The areas of Najma, Al Mansoura, and Umm Ghuwailina may not look the most attractive, but they are well-connected to the city center by the comfortable Doha Metro system, and you can find relatively cheap accommodation and restaurants. Due to traffic, unfortunately, is an area prone to air pollution.
The Best Area to Stay for Mid-Range Travelers Visiting Doha
If you are a regular traveler and want comfort without spending too much, the area with the best options for you is the eastern end of the corniche, just east of Souq Waqif and in front of the MIA Park (one of the most visited parks in Doha).
Besides the good prices, you will be within walking distance of multiple attractions, like the Souq Waqif and the National Museum. There you will find affordable hotels for the average tourist, like the Hampton by Hilton and the Saraya Corniche Hotel.
There are some excellent and (surprisingly!) cheap hotels in Doha. You can find them below.
The Best Area to Stay for Luxury Travels to Doha
If you are looking for a full-service, 5-star luxury hotel with all the amenities money can pay for, then the best place for you to stay is the area known as the West Bay.
Some people would argue with me and say that the zone known as the Pearl has more of a luxurious atmosphere, while West Bay is pretty much a financial center. They are not wrong. The Pearl, with hotels like The Ritz Carlton and the Marsza Malaz Kempinski, is indeed a lavish place.
However, it is located farther from most attractions (although the Pearl is an attraction by itself), and the road to and from it may have considerable traffic jams. It’s not something a jet-setter wants to experience.
Meanwhile, the West Bay, at the western end of the corniche, is very well-located and also boasts a lively nightlife (for Qatari standards), an ample offer of renowned restaurants, and hotels like the Hilton, Sheraton, and W Hotel.
Is it safe to drive from Dubai to Doha?
If this question had been asked before 2021, when relations between the UAE and Qatar were tense, the answer might have been different.
But things have been getting back to normal recently, so this trip is now something to consider again.
The highway is in excellent condition and has several lanes going in both directions. Supercars are frequently seen on the road, and large SUV drivers who are careless should be avoided.
Doha and Abu Dhabi or Dubai in the United Arab Emirates are separated by a distance of 588.7 kilometers and 654 kilometers, respectively. Therefore, excluding the time spent at border crossings, the trip should take between 6 and 7 hours.
Since I brought up border crossings, it is crucial to keep in mind that crossing Saudi Arabia, which has stricter visa requirements than either Qatar or the United Arab Emirates, is required to travel from Doha to Abu Dhabi or Dubai. Keep in mind to verify that you have all the required documents and insurance.
There is always the alternative of air travel between the two countries, and Qatar Airways has multiple flights per day to Dubai.
Is tap water safe to drink in Doha?
Although authorities in Doha, Qatar, assert that tap water is safe to consume, it is generally advised that you stick to bottled or filtered water. This is particularly true if you are a visitor who is unfamiliar with the unique characteristics of Qatar’s tap water.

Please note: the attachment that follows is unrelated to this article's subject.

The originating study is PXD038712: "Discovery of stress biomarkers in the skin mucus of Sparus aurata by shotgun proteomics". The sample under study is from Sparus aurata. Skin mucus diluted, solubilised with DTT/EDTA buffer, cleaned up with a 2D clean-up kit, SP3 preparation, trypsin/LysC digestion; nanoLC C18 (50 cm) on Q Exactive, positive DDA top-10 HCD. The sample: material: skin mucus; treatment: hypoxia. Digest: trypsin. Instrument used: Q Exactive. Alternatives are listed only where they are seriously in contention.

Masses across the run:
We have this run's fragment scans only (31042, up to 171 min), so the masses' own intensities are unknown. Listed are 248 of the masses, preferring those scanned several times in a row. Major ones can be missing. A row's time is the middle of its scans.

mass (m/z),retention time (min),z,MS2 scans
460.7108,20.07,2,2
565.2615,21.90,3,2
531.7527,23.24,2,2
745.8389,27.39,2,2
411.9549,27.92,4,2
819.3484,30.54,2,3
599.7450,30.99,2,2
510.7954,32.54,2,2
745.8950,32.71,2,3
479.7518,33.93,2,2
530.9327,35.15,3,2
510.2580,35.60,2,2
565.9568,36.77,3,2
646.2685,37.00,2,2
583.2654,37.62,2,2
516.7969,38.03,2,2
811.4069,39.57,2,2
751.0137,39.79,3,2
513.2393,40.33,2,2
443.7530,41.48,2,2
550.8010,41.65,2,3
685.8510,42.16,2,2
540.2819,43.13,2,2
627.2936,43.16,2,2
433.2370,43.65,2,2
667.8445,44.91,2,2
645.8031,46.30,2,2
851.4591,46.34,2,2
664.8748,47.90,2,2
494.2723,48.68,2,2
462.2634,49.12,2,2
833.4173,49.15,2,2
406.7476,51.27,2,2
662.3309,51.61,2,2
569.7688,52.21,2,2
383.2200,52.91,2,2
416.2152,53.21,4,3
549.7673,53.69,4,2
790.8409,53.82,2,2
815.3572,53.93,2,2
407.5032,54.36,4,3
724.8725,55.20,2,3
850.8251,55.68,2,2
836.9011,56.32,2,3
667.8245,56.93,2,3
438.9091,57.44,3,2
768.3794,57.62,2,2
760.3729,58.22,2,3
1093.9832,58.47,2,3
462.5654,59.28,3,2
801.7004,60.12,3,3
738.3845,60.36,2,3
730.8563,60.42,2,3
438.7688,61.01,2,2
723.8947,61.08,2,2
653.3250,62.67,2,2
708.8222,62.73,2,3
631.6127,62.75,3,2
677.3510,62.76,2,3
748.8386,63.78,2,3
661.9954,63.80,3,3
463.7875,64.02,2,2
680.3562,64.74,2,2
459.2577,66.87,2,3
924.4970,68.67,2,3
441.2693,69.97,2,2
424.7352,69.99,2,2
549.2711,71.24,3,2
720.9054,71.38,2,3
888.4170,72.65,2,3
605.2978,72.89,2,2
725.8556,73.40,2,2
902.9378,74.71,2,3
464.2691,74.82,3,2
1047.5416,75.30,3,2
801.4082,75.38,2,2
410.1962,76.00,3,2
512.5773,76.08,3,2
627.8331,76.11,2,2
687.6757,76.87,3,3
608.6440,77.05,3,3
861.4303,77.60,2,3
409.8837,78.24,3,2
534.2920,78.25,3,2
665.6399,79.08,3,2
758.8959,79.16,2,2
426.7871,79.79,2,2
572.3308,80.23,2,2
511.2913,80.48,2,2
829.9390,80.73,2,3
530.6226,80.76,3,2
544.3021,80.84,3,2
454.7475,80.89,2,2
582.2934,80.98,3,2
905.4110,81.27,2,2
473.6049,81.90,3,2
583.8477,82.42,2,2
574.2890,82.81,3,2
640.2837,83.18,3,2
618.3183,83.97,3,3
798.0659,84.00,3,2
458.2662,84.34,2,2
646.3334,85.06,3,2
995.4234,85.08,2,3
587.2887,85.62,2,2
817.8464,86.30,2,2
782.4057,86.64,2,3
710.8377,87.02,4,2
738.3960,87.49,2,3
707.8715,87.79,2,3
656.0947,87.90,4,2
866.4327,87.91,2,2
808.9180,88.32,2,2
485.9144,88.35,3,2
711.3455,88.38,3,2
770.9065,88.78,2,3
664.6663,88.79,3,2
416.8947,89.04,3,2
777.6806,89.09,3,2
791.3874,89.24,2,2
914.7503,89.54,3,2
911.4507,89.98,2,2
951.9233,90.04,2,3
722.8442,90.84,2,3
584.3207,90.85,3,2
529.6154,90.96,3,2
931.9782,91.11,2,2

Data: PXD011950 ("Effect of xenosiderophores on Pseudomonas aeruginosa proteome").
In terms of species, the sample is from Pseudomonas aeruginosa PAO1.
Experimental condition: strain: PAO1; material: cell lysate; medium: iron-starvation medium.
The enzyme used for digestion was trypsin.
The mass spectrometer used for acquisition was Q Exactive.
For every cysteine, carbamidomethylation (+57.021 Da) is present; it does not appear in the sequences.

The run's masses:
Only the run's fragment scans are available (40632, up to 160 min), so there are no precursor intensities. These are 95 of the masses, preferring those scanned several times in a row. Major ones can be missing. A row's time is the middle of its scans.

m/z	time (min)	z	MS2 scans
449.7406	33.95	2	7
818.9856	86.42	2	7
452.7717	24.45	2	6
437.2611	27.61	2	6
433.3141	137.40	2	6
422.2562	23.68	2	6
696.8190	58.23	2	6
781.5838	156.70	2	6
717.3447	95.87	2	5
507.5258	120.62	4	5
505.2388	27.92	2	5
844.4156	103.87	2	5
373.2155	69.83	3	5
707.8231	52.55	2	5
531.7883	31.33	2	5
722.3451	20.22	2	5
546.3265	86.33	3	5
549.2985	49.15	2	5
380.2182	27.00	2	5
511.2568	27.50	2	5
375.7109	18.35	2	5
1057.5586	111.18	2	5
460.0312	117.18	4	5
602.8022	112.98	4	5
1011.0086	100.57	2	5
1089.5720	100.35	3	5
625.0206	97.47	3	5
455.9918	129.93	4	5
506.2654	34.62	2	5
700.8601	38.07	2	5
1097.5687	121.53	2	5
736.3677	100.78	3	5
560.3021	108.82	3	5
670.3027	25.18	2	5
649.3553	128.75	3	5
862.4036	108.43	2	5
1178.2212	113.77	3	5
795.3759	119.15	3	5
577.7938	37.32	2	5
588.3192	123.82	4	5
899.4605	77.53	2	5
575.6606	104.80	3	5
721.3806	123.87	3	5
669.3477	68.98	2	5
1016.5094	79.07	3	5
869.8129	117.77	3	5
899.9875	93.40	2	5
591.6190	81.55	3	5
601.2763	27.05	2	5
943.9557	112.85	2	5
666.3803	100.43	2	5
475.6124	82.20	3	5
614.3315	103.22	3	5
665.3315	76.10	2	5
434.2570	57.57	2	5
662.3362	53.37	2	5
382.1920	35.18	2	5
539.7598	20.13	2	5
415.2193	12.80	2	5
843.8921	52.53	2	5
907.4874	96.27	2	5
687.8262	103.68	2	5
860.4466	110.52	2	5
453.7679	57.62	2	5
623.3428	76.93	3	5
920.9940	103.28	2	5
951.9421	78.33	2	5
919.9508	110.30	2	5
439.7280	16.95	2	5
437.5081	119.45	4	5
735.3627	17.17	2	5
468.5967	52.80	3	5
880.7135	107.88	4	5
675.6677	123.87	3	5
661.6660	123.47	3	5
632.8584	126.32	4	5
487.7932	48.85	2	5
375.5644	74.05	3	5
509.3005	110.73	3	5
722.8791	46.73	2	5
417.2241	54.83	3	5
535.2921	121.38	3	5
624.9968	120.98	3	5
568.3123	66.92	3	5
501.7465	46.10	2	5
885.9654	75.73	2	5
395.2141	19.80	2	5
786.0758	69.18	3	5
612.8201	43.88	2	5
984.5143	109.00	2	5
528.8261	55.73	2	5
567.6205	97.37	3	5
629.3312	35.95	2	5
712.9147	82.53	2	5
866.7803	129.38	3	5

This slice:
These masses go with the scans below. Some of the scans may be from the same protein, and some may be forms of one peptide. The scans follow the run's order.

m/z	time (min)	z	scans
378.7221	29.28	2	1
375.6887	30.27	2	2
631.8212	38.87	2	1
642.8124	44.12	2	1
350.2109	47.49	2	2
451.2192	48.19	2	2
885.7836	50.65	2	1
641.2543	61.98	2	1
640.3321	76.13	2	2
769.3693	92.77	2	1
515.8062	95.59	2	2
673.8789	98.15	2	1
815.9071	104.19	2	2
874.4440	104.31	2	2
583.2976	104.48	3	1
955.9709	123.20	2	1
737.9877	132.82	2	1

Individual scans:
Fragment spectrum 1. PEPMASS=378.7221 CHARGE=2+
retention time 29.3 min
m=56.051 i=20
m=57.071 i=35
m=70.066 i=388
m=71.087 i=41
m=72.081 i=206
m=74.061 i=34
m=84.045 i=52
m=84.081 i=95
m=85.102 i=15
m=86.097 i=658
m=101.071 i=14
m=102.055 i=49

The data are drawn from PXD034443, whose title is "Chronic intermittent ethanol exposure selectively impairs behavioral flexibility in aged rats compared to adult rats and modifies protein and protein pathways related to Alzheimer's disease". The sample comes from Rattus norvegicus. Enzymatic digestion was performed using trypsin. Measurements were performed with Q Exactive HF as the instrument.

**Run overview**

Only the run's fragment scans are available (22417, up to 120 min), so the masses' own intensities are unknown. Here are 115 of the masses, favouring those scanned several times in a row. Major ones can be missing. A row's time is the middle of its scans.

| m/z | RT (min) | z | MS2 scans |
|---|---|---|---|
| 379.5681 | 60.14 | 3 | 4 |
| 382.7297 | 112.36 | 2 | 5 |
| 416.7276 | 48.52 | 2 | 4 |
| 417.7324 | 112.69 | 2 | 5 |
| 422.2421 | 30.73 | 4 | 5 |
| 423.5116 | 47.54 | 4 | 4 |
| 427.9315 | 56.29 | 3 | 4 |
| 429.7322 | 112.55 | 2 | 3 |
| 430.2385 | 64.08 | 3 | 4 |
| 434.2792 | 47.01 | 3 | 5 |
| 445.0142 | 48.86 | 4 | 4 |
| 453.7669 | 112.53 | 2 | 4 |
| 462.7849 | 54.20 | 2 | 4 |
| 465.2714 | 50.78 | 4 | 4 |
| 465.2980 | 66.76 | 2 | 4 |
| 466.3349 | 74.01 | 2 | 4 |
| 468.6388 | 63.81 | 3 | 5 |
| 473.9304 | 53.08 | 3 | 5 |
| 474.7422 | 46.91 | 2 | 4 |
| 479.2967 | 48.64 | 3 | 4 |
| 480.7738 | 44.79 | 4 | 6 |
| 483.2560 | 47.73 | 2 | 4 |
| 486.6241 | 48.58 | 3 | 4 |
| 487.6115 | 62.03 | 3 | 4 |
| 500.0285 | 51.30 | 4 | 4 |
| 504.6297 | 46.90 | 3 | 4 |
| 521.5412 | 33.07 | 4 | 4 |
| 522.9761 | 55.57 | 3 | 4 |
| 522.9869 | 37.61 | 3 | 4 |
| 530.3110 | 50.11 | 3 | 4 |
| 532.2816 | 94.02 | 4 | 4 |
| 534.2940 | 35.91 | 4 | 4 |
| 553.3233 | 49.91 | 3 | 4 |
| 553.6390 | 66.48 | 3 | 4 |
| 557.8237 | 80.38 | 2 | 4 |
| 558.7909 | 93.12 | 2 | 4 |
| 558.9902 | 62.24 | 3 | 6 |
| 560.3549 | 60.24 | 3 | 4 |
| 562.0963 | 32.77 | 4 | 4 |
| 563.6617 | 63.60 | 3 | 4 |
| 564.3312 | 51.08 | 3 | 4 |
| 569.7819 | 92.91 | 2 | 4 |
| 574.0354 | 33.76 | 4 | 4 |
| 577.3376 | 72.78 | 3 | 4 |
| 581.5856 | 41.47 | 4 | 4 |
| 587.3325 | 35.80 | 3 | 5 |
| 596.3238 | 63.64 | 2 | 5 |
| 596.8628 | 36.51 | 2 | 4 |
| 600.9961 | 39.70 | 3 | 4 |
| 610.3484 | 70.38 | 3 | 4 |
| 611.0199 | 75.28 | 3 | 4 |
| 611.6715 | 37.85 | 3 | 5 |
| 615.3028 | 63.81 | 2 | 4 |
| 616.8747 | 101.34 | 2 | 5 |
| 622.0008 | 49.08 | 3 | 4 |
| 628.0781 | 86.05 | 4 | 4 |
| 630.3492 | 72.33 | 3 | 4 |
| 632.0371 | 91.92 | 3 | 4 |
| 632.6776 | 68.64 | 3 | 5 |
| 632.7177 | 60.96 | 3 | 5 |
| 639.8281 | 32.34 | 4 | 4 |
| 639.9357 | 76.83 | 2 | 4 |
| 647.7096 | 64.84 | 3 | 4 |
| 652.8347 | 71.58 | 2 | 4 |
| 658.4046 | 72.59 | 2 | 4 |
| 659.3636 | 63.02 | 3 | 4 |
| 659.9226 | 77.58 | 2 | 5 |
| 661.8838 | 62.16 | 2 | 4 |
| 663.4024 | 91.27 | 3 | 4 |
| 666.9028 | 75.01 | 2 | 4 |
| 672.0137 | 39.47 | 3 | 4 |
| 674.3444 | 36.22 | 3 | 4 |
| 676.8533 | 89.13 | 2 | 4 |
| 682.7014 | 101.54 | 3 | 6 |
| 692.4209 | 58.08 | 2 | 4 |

The piping and storage tanks, where water can remain for weeks and grow germs, are the sources of the problems even if the water may exit the treatment facility without any issues.
Additionally, the pipelines that carry water from the treatment facility to the taps may include pollutants, including minor amounts of lead and arsenic. If you have to drink tap water, you should take extra care by boiling and filtering it first.
Is Qatar Safe? Conclusion
If by “violence” we understand normal crimes, like burglaries, robberies, and murders, then Qatar is extremely safe.
Still, one should be very aware if you are planning to drive a car, or even to cross a street, since Qatar has a disproportional number of deaths related to car accidents.
Other than that, it is a safe country, and here you have some pleasant ideas to enjoy your time and visit some impressive attractions in Doha (and other parts of Qatar).
Tl;DR: Safety Considerations for Qatar
Qatar, a key player in the Middle East, particularly in the Gulf region, is generally a safe destination with a low crime rate (check the crime numbers in the previous paragraphs of this article). However, like any foreign country, it comes with its unique set of considerations.
Local authorities are usually responsive in handling incidents, but it’s always prudent to have travel insurance to cover any losses.
Cultural and Legal Sensitivities in Qatar
As an Islamic country, Qatar follows strict local customs and laws that visitors must adhere to (more strict than Dubai, less strict than Saudi). Same-sex relationships, for example, are considered illegal in Qatar, in accordance with Islamic law.
Similarly, consumption and possession of illegal drugs are taken very seriously, with severe penalties including imprisonment. Drinking alcohol is permitted only in licensed hotels, bars, and private residences. Remember that you also must be above the legal drinking age. To respect local sensitivities, visitors are also advised to dress modestly in public spaces, avoiding any clothing or actions considered as obscene acts under Qatari law.
Health and Travel Precautions in Qatar
Given the country’s location by the Persian Gulf and its vast deserts, extreme weather conditions such as extremely high temperatures and dust storms are common. Visitors must take appropriate precautions to avoid heat stroke and other health risks. Access to medical treatment is generally good, but health insurance (we recommend Ekta) is strongly recommended to cover any medical evacuation costs.
Practical Information for Visiting Qatar
Before entering Qatar, visitors must confirm their passport validity and understand the entry requirements such as the need for a residence permit or visa. An international driving permit is necessary if you plan on driving.
In case of any incident, contact Qatari officials or your embassy for consular assistance. Always respect government buildings, military sites, and other sensitive areas – it’s advisable to avoid taking pictures without permission. Lastly, it is a good idea to purchase a local Qatar telephone SIM to keep connected during your stay.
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Levi Borba is the founder of the Expatriate Consultancy, creator of the channel The Expat, and best-selling author. Some of the links of this article may be affiliate links, meaning that the author will have a commission for any transaction.